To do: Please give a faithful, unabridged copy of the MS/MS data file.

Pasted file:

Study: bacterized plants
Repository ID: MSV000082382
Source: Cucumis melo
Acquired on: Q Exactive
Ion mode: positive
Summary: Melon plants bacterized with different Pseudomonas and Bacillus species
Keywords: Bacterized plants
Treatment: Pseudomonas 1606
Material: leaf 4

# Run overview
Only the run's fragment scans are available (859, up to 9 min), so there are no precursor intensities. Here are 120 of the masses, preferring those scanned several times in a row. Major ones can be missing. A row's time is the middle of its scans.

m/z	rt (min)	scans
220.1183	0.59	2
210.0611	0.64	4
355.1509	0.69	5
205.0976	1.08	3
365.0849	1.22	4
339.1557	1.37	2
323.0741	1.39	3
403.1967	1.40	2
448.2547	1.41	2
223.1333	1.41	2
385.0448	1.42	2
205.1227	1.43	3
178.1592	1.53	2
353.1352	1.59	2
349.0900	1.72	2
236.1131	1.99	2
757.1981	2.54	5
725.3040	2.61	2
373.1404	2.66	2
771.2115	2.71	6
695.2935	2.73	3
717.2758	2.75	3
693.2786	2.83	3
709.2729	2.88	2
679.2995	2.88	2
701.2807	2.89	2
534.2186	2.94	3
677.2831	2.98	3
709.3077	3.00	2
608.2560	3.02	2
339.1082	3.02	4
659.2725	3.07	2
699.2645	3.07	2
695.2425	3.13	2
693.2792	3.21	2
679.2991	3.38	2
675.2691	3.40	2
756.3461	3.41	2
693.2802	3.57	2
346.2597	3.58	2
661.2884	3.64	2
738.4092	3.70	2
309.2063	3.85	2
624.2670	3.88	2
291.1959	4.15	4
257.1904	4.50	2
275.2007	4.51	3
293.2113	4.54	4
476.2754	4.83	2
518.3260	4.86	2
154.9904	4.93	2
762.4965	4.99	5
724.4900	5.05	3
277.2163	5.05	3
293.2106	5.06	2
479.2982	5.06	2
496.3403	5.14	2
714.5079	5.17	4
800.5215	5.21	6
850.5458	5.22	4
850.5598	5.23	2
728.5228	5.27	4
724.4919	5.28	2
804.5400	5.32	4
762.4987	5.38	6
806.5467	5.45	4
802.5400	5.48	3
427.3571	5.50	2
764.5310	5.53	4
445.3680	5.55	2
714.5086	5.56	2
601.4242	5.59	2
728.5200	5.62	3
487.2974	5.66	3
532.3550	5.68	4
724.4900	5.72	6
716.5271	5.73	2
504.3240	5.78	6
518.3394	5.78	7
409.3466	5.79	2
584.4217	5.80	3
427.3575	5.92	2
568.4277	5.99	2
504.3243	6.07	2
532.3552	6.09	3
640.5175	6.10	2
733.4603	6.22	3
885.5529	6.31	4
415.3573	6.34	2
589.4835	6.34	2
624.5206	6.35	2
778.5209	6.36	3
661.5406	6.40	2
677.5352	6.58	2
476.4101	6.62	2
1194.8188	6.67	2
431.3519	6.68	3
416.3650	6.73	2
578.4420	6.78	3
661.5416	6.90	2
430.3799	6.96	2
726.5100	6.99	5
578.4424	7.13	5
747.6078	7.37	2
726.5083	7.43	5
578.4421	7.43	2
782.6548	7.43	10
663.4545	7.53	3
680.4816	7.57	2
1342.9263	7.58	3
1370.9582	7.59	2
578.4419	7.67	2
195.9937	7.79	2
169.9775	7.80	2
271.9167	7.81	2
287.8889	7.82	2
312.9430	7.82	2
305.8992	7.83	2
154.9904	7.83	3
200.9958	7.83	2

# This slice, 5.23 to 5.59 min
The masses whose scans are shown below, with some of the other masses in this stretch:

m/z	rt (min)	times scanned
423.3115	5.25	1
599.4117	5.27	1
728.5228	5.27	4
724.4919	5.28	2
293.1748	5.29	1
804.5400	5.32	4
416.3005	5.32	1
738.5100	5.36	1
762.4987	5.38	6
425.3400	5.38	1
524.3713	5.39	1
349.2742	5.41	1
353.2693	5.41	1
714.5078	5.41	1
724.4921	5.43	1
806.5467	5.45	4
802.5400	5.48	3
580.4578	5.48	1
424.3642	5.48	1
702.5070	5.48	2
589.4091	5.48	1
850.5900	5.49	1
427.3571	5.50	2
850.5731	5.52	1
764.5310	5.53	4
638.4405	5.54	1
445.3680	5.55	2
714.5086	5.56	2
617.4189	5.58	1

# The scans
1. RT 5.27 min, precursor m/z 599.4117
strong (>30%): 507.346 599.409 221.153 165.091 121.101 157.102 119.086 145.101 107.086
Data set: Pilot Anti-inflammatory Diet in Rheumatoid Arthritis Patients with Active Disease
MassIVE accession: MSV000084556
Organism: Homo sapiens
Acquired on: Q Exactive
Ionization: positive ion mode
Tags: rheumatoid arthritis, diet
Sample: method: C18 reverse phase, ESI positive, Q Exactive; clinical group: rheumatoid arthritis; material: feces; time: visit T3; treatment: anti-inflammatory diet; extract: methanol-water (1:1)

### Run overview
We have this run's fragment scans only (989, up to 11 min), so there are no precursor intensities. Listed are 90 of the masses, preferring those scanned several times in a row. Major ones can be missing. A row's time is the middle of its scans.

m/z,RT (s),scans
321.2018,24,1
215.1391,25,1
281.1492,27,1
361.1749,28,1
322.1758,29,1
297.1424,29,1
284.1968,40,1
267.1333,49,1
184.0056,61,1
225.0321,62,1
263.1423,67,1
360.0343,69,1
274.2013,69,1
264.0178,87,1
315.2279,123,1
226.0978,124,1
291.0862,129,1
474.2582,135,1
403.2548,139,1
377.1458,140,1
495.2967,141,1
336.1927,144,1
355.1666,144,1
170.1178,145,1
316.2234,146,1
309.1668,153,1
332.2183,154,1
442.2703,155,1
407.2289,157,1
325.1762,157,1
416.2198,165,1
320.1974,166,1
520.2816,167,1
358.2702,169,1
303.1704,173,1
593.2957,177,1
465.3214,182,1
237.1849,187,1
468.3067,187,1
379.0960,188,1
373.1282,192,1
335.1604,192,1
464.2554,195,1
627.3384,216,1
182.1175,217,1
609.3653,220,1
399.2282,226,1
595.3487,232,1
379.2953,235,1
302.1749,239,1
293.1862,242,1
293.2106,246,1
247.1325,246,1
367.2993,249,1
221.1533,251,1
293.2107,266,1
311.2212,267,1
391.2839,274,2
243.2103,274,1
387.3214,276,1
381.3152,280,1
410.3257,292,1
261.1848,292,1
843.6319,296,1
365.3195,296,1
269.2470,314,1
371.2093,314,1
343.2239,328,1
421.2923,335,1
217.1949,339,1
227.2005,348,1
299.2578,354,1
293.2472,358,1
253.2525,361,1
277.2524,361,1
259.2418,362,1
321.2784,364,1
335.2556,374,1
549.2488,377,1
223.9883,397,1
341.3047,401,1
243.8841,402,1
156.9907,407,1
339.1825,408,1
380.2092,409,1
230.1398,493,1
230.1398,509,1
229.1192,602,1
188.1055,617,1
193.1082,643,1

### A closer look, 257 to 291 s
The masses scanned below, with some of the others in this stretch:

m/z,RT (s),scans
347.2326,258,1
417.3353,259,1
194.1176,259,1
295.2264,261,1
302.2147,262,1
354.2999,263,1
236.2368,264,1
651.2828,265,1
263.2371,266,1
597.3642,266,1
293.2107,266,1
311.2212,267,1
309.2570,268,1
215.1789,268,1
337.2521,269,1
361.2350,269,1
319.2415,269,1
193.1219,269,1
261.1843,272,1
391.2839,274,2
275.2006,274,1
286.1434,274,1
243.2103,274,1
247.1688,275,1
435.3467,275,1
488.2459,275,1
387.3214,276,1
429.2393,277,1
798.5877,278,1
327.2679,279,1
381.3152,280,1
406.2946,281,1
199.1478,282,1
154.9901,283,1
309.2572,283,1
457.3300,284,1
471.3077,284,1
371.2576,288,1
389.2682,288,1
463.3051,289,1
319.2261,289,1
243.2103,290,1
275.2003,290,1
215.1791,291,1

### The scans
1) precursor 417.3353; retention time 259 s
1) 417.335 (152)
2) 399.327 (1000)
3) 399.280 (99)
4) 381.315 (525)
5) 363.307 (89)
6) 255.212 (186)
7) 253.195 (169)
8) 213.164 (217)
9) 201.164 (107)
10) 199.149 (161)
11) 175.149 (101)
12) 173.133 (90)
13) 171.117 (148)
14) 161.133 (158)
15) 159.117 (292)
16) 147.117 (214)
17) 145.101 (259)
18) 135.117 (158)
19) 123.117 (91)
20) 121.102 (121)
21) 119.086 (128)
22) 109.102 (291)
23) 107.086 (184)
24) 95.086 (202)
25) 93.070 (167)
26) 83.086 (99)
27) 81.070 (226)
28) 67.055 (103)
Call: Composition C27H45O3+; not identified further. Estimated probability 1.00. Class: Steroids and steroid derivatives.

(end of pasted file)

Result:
Study: bacterized plants
Repository ID: MSV000082382
Source: Cucumis melo
Acquired on: Q Exactive
Ion mode: positive
Summary: Melon plants bacterized with different Pseudomonas and Bacillus species
Keywords: Bacterized plants
Treatment: Pseudomonas 1606
Material: leaf 4

# Run overview
Only the run's fragment scans are available (859, up to 9 min), so there are no precursor intensities. Here are 120 of the masses, preferring those scanned several times in a row. Major ones can be missing. A row's time is the middle of its scans.

m/z	rt (min)	scans
220.1183	0.59	2
210.0611	0.64	4
355.1509	0.69	5
205.0976	1.08	3
365.0849	1.22	4
339.1557	1.37	2
323.0741	1.39	3
403.1967	1.40	2
448.2547	1.41	2
223.1333	1.41	2
385.0448	1.42	2
205.1227	1.43	3
178.1592	1.53	2
353.1352	1.59	2
349.0900	1.72	2
236.1131	1.99	2
757.1981	2.54	5
725.3040	2.61	2
373.1404	2.66	2
771.2115	2.71	6
695.2935	2.73	3
717.2758	2.75	3
693.2786	2.83	3
709.2729	2.88	2
679.2995	2.88	2
701.2807	2.89	2
534.2186	2.94	3
677.2831	2.98	3
709.3077	3.00	2
608.2560	3.02	2
339.1082	3.02	4
659.2725	3.07	2
699.2645	3.07	2
695.2425	3.13	2
693.2792	3.21	2
679.2991	3.38	2
675.2691	3.40	2
756.3461	3.41	2
693.2802	3.57	2
346.2597	3.58	2
661.2884	3.64	2
738.4092	3.70	2
309.2063	3.85	2
624.2670	3.88	2
291.1959	4.15	4
257.1904	4.50	2
275.2007	4.51	3
293.2113	4.54	4
476.2754	4.83	2
518.3260	4.86	2
154.9904	4.93	2
762.4965	4.99	5
724.4900	5.05	3
277.2163	5.05	3
293.2106	5.06	2
479.2982	5.06	2
496.3403	5.14	2
714.5079	5.17	4
800.5215	5.21	6
850.5458	5.22	4
850.5598	5.23	2
728.5228	5.27	4
724.4919	5.28	2
804.5400	5.32	4
762.4987	5.38	6
806.5467	5.45	4
802.5400	5.48	3
427.3571	5.50	2
764.5310	5.53	4
445.3680	5.55	2
714.5086	5.56	2
601.4242	5.59	2
728.5200	5.62	3
487.2974	5.66	3
532.3550	5.68	4
724.4900	5.72	6
716.5271	5.73	2
504.3240	5.78	6
518.3394	5.78	7
409.3466	5.79	2
584.4217	5.80	3
427.3575	5.92	2
568.4277	5.99	2
504.3243	6.07	2
532.3552	6.09	3
640.5175	6.10	2
733.4603	6.22	3
885.5529	6.31	4
415.3573	6.34	2
589.4835	6.34	2
624.5206	6.35	2
778.5209	6.36	3
661.5406	6.40	2
677.5352	6.58	2
476.4101	6.62	2
1194.8188	6.67	2
431.3519	6.68	3
416.3650	6.73	2
578.4420	6.78	3
661.5416	6.90	2
430.3799	6.96	2
726.5100	6.99	5
578.4424	7.13	5
747.6078	7.37	2
726.5083	7.43	5
578.4421	7.43	2
782.6548	7.43	10
663.4545	7.53	3
680.4816	7.57	2
1342.9263	7.58	3
1370.9582	7.59	2
578.4419	7.67	2
195.9937	7.79	2
169.9775	7.80	2
271.9167	7.81	2
287.8889	7.82	2
312.9430	7.82	2
305.8992	7.83	2
154.9904	7.83	3
200.9958	7.83	2

# This slice, 5.23 to 5.59 min
The masses whose scans are shown below, with some of the other masses in this stretch:

m/z	rt (min)	times scanned
423.3115	5.25	1
599.4117	5.27	1
728.5228	5.27	4
724.4919	5.28	2
293.1748	5.29	1
804.5400	5.32	4
416.3005	5.32	1
738.5100	5.36	1
762.4987	5.38	6
425.3400	5.38	1
524.3713	5.39	1
349.2742	5.41	1
353.2693	5.41	1
714.5078	5.41	1
724.4921	5.43	1
806.5467	5.45	4
802.5400	5.48	3
580.4578	5.48	1
424.3642	5.48	1
702.5070	5.48	2
589.4091	5.48	1
850.5900	5.49	1
427.3571	5.50	2
850.5731	5.52	1
764.5310	5.53	4
638.4405	5.54	1
445.3680	5.55	2
714.5086	5.56	2
617.4189	5.58	1

# The scans
1. RT 5.27 min, precursor m/z 599.4117
strong (>30%): 507.346 599.409 221.153 165.091 121.101 157.102 119.086 145.101 107.086
Data set: Pilot Anti-inflammatory Diet in Rheumatoid Arthritis Patients with Active Disease
MassIVE accession: MSV000084556
Organism: Homo sapiens
Acquired on: Q Exactive
Ionization: positive ion mode
Tags: rheumatoid arthritis, diet
Sample: method: C18 reverse phase, ESI positive, Q Exactive; clinical group: rheumatoid arthritis; material: feces; time: visit T3; treatment: anti-inflammatory diet; extract: methanol-water (1:1)

### Run overview
We have this run's fragment scans only (989, up to 11 min), so there are no precursor intensities. Listed are 90 of the masses, preferring those scanned several times in a row. Major ones can be missing. A row's time is the middle of its scans.

m/z,RT (s),scans
321.2018,24,1
215.1391,25,1
281.1492,27,1
361.1749,28,1
322.1758,29,1
297.1424,29,1
284.1968,40,1
267.1333,49,1
184.0056,61,1
225.0321,62,1
263.1423,67,1
360.0343,69,1
274.2013,69,1
264.0178,87,1
315.2279,123,1
226.0978,124,1
291.0862,129,1
474.2582,135,1
403.2548,139,1
377.1458,140,1
495.2967,141,1
336.1927,144,1
355.1666,144,1
170.1178,145,1
316.2234,146,1
309.1668,153,1
332.2183,154,1
442.2703,155,1
407.2289,157,1
325.1762,157,1
416.2198,165,1
320.1974,166,1
520.2816,167,1
358.2702,169,1
303.1704,173,1
593.2957,177,1
465.3214,182,1
237.1849,187,1
468.3067,187,1
379.0960,188,1
373.1282,192,1
335.1604,192,1
464.2554,195,1
627.3384,216,1
182.1175,217,1
609.3653,220,1
399.2282,226,1
595.3487,232,1
379.2953,235,1
302.1749,239,1
293.1862,242,1
293.2106,246,1
247.1325,246,1
367.2993,249,1
221.1533,251,1
293.2107,266,1
311.2212,267,1
391.2839,274,2
243.2103,274,1
387.3214,276,1
381.3152,280,1
410.3257,292,1
261.1848,292,1
843.6319,296,1
365.3195,296,1
269.2470,314,1
371.2093,314,1
343.2239,328,1
421.2923,335,1
217.1949,339,1
227.2005,348,1
299.2578,354,1
293.2472,358,1
253.2525,361,1
277.2524,361,1
259.2418,362,1
321.2784,364,1
335.2556,374,1
549.2488,377,1
223.9883,397,1
341.3047,401,1
243.8841,402,1
156.9907,407,1
339.1825,408,1
380.2092,409,1
230.1398,493,1
230.1398,509,1
229.1192,602,1
188.1055,617,1
193.1082,643,1

### A closer look, 257 to 291 s
The masses scanned below, with some of the others in this stretch:

m/z,RT (s),scans
347.2326,258,1
417.3353,259,1
194.1176,259,1
295.2264,261,1
302.2147,262,1
354.2999,263,1
236.2368,264,1
651.2828,265,1
263.2371,266,1
597.3642,266,1
293.2107,266,1
311.2212,267,1
309.2570,268,1
215.1789,268,1
337.2521,269,1
361.2350,269,1
319.2415,269,1
193.1219,269,1
261.1843,272,1
391.2839,274,2
275.2006,274,1
286.1434,274,1
243.2103,274,1
247.1688,275,1
435.3467,275,1
488.2459,275,1
387.3214,276,1
429.2393,277,1
798.5877,278,1
327.2679,279,1
381.3152,280,1
406.2946,281,1
199.1478,282,1
154.9901,283,1
309.2572,283,1
457.3300,284,1
471.3077,284,1
371.2576,288,1
389.2682,288,1
463.3051,289,1
319.2261,289,1
243.2103,290,1
275.2003,290,1
215.1791,291,1

### The scans
1) precursor 417.3353; retention time 259 s
1) 417.335 (152)
2) 399.327 (1000)
3) 399.280 (99)
4) 381.315 (525)
5) 363.307 (89)
6) 255.212 (186)
7) 253.195 (169)
8) 213.164 (217)
9) 201.164 (107)
10) 199.149 (161)
11) 175.149 (101)
12) 173.133 (90)
13) 171.117 (148)
14) 161.133 (158)
15) 159.117 (292)
16) 147.117 (214)
17) 145.101 (259)
18) 135.117 (158)
19) 123.117 (91)
20) 121.102 (121)
21) 119.086 (128)
22) 109.102 (291)
23) 107.086 (184)
24) 95.086 (202)
25) 93.070 (167)
26) 83.086 (99)
27) 81.070 (226)
28) 67.055 (103)
Call: Composition C27H45O3+; not identified further. Estimated probability 1.00. Class: Steroids and steroid derivatives.